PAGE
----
Is It Cheaper to Make Your Own Sausage?

Did you know that over 165 million Americans ate pork sausages in 2020?

The numbers are a bit lower when it comes to beef, turkey, and chicken sausages. However, you can’t deny that Americans love sausages. So, it’s no wonder they’ve started asking if it is cheaper to make their own sausage. Does the time you invest in making sausage pay off?

In the long run, it does. Continue reading for the detailed answer.

person chopping up meat and grinding it for sausage on a table outside

Making Sausage vs Buying It

For most people today, buying sausage is an everyday activity while grocery shopping. It hasn’t even occurred to them to make their own. Others have been considering turning to homemade sausage, but not knowing if it’s cheaper to do so stops them from trying.

According to several sources, this is the average price of different sausage types in supermarkets and grocery stores across the US:

  • A usual four or six-pack of an average-sized sausage costs up to $6
  • You could get a pack for $3 when on discount
  • Smoked sausages can be a bit more expensive, at least $4 per pack
  • Homemade sausages from butcher shops usually cost $1.5 per pound
  • Some more renowned brands can cost up to $4 per pound, like Esposito’s Finest Sausage
  • Pickled sausage can cost up to $32 per jar

But is it cheaper to make your own sausage?

The first concern you may have is the equipment. Professional meat cutters and sausage makers claim you don’t need to spend a fortune on expensive gear. A simple manual hand grinder works well for those who want to make sausage for noncommercial uses. What’s more, you can buy ground meat, so you don’t need to grind it yourself. Stuffers are nice to have but aren’t a necessity.

LEM manual hand grinder

Nancy Kungel, a professional meat cutter, says you can get pretty good tools for less than $100. For instance, those who have a mixer or a food blender can check if these kitchen tools are compatible with meat grinder and/or sausage stuffer attachments. If so, the entire investment could cost around $30. You may even find a two-in-one grinder and filler for $50.

electric meat grinder with sausage stuffer attachments

After that, all you need is meat and spices. Be careful to buy “non-pumped” meat if you want to avoid your sausages being too salty. Meat quality is just as important as the right equipment. Still, this small investment pays off if you compare the costs with those who regularly buy sausage in the long run.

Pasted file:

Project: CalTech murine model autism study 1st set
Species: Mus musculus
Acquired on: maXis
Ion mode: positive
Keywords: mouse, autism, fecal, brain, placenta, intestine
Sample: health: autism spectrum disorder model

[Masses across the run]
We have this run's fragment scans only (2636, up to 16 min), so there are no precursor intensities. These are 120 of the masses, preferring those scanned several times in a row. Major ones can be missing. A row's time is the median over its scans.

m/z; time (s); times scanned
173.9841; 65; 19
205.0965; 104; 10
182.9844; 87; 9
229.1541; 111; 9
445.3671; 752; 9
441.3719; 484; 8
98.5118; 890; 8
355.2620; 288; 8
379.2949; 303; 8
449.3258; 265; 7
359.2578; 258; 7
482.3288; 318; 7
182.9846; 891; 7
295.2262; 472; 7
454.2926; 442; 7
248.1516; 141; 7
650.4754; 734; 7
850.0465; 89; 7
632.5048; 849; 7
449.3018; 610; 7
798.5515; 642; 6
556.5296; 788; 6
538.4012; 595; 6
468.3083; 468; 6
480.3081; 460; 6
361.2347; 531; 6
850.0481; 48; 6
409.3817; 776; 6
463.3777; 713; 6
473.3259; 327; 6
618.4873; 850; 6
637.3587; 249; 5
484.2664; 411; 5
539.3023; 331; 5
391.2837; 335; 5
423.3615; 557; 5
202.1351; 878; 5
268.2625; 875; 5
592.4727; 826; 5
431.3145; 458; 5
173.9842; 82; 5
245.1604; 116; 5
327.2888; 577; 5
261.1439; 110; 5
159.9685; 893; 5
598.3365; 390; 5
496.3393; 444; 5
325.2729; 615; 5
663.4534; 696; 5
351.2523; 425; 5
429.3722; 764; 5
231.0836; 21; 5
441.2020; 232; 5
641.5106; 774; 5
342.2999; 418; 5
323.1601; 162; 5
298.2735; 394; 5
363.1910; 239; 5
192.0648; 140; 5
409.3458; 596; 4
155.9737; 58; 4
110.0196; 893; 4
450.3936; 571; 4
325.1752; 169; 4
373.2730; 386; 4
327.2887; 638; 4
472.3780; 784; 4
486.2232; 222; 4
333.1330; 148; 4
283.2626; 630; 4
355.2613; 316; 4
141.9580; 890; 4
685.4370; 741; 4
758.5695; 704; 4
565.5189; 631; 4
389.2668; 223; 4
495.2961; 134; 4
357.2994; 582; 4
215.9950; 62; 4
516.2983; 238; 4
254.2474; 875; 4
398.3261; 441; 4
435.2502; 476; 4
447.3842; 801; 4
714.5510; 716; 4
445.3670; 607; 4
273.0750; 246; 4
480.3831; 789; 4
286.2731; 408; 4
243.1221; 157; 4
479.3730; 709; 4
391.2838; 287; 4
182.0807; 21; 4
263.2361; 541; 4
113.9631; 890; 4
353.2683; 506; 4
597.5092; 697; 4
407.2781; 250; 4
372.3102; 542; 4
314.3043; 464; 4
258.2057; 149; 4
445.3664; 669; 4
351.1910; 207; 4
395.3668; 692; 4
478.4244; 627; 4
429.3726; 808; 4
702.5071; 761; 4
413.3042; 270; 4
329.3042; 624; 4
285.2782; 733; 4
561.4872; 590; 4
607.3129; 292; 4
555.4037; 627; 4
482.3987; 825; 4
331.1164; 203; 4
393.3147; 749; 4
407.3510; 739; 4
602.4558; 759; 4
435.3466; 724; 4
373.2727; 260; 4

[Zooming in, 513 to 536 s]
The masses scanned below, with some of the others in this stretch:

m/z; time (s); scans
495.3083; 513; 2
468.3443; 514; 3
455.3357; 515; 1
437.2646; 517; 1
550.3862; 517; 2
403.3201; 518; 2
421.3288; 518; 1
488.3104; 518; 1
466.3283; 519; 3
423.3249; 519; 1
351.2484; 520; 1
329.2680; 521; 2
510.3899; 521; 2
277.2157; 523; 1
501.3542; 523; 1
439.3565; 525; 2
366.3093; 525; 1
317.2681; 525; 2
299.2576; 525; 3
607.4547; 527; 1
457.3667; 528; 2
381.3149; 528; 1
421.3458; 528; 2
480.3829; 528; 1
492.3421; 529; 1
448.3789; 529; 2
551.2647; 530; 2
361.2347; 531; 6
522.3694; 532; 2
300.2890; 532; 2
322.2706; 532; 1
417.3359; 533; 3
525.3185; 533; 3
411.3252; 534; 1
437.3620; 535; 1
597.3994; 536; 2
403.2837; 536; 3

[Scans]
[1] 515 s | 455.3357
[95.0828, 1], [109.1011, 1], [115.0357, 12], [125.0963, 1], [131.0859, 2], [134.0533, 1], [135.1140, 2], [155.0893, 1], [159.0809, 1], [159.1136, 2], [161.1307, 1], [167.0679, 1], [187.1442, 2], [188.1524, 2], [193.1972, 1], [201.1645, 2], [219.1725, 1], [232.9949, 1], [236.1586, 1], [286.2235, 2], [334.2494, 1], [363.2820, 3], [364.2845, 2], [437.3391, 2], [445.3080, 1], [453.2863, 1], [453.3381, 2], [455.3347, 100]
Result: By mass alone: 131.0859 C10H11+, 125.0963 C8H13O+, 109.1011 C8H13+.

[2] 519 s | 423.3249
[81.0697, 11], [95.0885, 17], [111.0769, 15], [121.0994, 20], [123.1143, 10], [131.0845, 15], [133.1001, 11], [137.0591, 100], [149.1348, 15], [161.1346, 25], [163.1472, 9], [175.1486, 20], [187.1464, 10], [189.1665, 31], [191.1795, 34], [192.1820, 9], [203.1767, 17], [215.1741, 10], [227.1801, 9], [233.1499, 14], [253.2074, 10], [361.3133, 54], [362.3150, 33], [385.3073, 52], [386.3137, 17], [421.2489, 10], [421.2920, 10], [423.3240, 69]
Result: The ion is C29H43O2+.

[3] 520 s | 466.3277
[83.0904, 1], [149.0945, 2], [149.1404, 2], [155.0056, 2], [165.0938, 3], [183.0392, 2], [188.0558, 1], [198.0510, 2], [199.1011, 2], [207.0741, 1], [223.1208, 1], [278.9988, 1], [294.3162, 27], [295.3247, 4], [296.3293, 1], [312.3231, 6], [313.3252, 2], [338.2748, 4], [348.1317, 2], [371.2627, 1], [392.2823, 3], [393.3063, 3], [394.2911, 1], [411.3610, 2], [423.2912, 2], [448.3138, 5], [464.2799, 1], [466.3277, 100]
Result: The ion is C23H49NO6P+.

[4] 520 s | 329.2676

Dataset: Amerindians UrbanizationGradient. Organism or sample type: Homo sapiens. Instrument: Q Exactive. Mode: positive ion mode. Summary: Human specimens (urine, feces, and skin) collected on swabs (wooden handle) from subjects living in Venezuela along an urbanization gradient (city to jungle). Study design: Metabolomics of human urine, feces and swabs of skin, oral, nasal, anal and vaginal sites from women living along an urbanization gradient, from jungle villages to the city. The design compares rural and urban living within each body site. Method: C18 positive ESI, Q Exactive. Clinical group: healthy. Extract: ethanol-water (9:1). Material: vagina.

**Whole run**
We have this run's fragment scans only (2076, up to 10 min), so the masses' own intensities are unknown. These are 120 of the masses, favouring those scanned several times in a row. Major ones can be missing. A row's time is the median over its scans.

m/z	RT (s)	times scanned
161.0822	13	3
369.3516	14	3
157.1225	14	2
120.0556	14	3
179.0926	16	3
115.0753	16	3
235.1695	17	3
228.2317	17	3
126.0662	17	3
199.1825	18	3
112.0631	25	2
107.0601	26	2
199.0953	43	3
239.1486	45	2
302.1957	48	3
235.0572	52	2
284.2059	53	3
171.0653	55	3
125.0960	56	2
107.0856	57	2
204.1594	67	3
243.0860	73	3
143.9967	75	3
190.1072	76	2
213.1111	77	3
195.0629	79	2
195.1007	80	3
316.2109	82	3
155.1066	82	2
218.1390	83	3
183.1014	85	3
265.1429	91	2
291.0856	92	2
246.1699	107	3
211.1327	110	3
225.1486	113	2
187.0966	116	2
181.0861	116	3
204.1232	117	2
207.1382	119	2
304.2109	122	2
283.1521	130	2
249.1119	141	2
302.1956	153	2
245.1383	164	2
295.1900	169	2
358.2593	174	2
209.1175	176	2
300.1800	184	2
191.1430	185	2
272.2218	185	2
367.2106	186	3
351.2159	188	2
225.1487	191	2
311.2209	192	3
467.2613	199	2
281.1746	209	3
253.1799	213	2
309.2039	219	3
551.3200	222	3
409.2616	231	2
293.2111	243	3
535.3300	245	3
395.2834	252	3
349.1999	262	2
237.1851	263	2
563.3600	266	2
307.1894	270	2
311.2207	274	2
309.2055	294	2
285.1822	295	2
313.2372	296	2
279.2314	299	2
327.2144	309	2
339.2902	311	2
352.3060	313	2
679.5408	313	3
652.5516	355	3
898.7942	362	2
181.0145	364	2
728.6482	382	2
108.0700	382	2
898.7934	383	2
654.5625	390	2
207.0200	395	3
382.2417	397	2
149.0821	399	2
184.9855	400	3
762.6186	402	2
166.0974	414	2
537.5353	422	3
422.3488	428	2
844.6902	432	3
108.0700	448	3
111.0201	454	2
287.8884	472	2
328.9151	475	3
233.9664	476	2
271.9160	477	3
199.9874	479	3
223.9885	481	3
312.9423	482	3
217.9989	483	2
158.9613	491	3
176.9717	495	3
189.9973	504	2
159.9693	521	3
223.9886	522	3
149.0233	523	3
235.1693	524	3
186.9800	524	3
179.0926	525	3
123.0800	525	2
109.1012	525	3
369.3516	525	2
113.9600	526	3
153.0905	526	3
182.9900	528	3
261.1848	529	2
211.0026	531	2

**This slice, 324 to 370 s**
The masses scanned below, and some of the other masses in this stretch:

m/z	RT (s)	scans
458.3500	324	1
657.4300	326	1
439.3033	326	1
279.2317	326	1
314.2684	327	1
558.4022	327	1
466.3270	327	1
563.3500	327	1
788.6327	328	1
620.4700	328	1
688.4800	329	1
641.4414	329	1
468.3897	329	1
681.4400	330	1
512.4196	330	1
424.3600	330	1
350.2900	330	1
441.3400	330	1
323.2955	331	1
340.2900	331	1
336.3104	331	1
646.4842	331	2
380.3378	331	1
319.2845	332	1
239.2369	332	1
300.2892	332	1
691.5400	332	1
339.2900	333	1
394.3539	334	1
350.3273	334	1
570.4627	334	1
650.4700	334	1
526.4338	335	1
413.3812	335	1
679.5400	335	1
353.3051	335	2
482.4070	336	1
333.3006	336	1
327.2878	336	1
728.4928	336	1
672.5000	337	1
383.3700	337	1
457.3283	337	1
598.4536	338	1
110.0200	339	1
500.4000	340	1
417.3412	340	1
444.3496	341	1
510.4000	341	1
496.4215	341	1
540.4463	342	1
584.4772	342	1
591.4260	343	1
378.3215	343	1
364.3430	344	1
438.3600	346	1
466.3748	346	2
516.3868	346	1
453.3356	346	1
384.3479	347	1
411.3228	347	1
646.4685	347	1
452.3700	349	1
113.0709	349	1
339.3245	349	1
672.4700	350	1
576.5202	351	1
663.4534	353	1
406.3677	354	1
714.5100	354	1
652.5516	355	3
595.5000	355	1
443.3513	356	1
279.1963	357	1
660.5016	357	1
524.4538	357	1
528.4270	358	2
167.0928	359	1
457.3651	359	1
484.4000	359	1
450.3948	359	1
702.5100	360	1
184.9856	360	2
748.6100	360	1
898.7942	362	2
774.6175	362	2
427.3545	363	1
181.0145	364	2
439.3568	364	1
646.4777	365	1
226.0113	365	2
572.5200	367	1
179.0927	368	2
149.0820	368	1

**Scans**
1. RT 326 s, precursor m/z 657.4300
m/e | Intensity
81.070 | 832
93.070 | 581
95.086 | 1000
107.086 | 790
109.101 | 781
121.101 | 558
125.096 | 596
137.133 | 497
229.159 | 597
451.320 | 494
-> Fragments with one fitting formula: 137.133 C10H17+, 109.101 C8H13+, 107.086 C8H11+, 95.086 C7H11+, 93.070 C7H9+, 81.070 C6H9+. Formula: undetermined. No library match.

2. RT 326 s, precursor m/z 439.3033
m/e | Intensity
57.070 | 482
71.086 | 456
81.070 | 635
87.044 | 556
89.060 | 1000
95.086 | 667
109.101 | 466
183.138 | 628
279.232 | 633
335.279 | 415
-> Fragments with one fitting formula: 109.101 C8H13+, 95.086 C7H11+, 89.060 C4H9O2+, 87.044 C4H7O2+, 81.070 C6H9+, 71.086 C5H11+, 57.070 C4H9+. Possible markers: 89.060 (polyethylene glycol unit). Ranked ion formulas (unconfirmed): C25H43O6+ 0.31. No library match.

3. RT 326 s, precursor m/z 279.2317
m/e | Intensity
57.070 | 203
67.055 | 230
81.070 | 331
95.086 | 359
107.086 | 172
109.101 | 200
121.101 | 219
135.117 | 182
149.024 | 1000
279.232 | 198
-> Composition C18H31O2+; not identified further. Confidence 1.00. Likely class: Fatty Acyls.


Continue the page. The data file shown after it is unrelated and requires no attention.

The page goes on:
How Much Is Sausage Casing per Pound?

You can usually buy sausage casing in butcher shops where they make their own sausage. You can also try hunting shops, or they’re even available on Amazon.

Butchers will buy natural sausage casings by the hank. One hank is typically enough for 80-125 pounds of meat, depending on the diameter of the casing. These packs generally cost around $30 and are around 90 meters long.

On Amazon, you can buy casing for stuffing 15 pounds and 25 pounds of meat for about $10-15.

The cost of sausage casing per pound really depends on the type of casing:

  • Natural hog casings can cost between $15 and $30 per pound.
  • Natural sheep casings can cost between $40 and $60 per pound.
  • Collagen casings should not cost more than $35 per pound.
LEM packaging for natural hog casings for stuffing 20-25 pounds of meat

When buying hog casing, you should look for 32-35 or 40-42 mm diameter sizes. Sheep casing is typically smaller, with 22-24 or 24-26 mm in diameter.

Buying a hank of casing might be a lot if you’re just making sausage at home for you and your family. Unless you know how to properly store casing for long-term use, the options that stuff 15 pounds or 25 pounds of meat might be best.

In Summary: Enjoy the Homemade Sausage

As you’ve discovered, making your own sausage needs a bit of investment in the beginning. You need to buy some equipment to get started. And if you want to make a quality sausage that’s not going to be too salty, you also have to purchase additive-free meat.

But is it cheaper to make your own sausage? Very much so. Other than the initial equipment investment, you only need to buy the meat and casing. It turns out to be cheaper in the long run.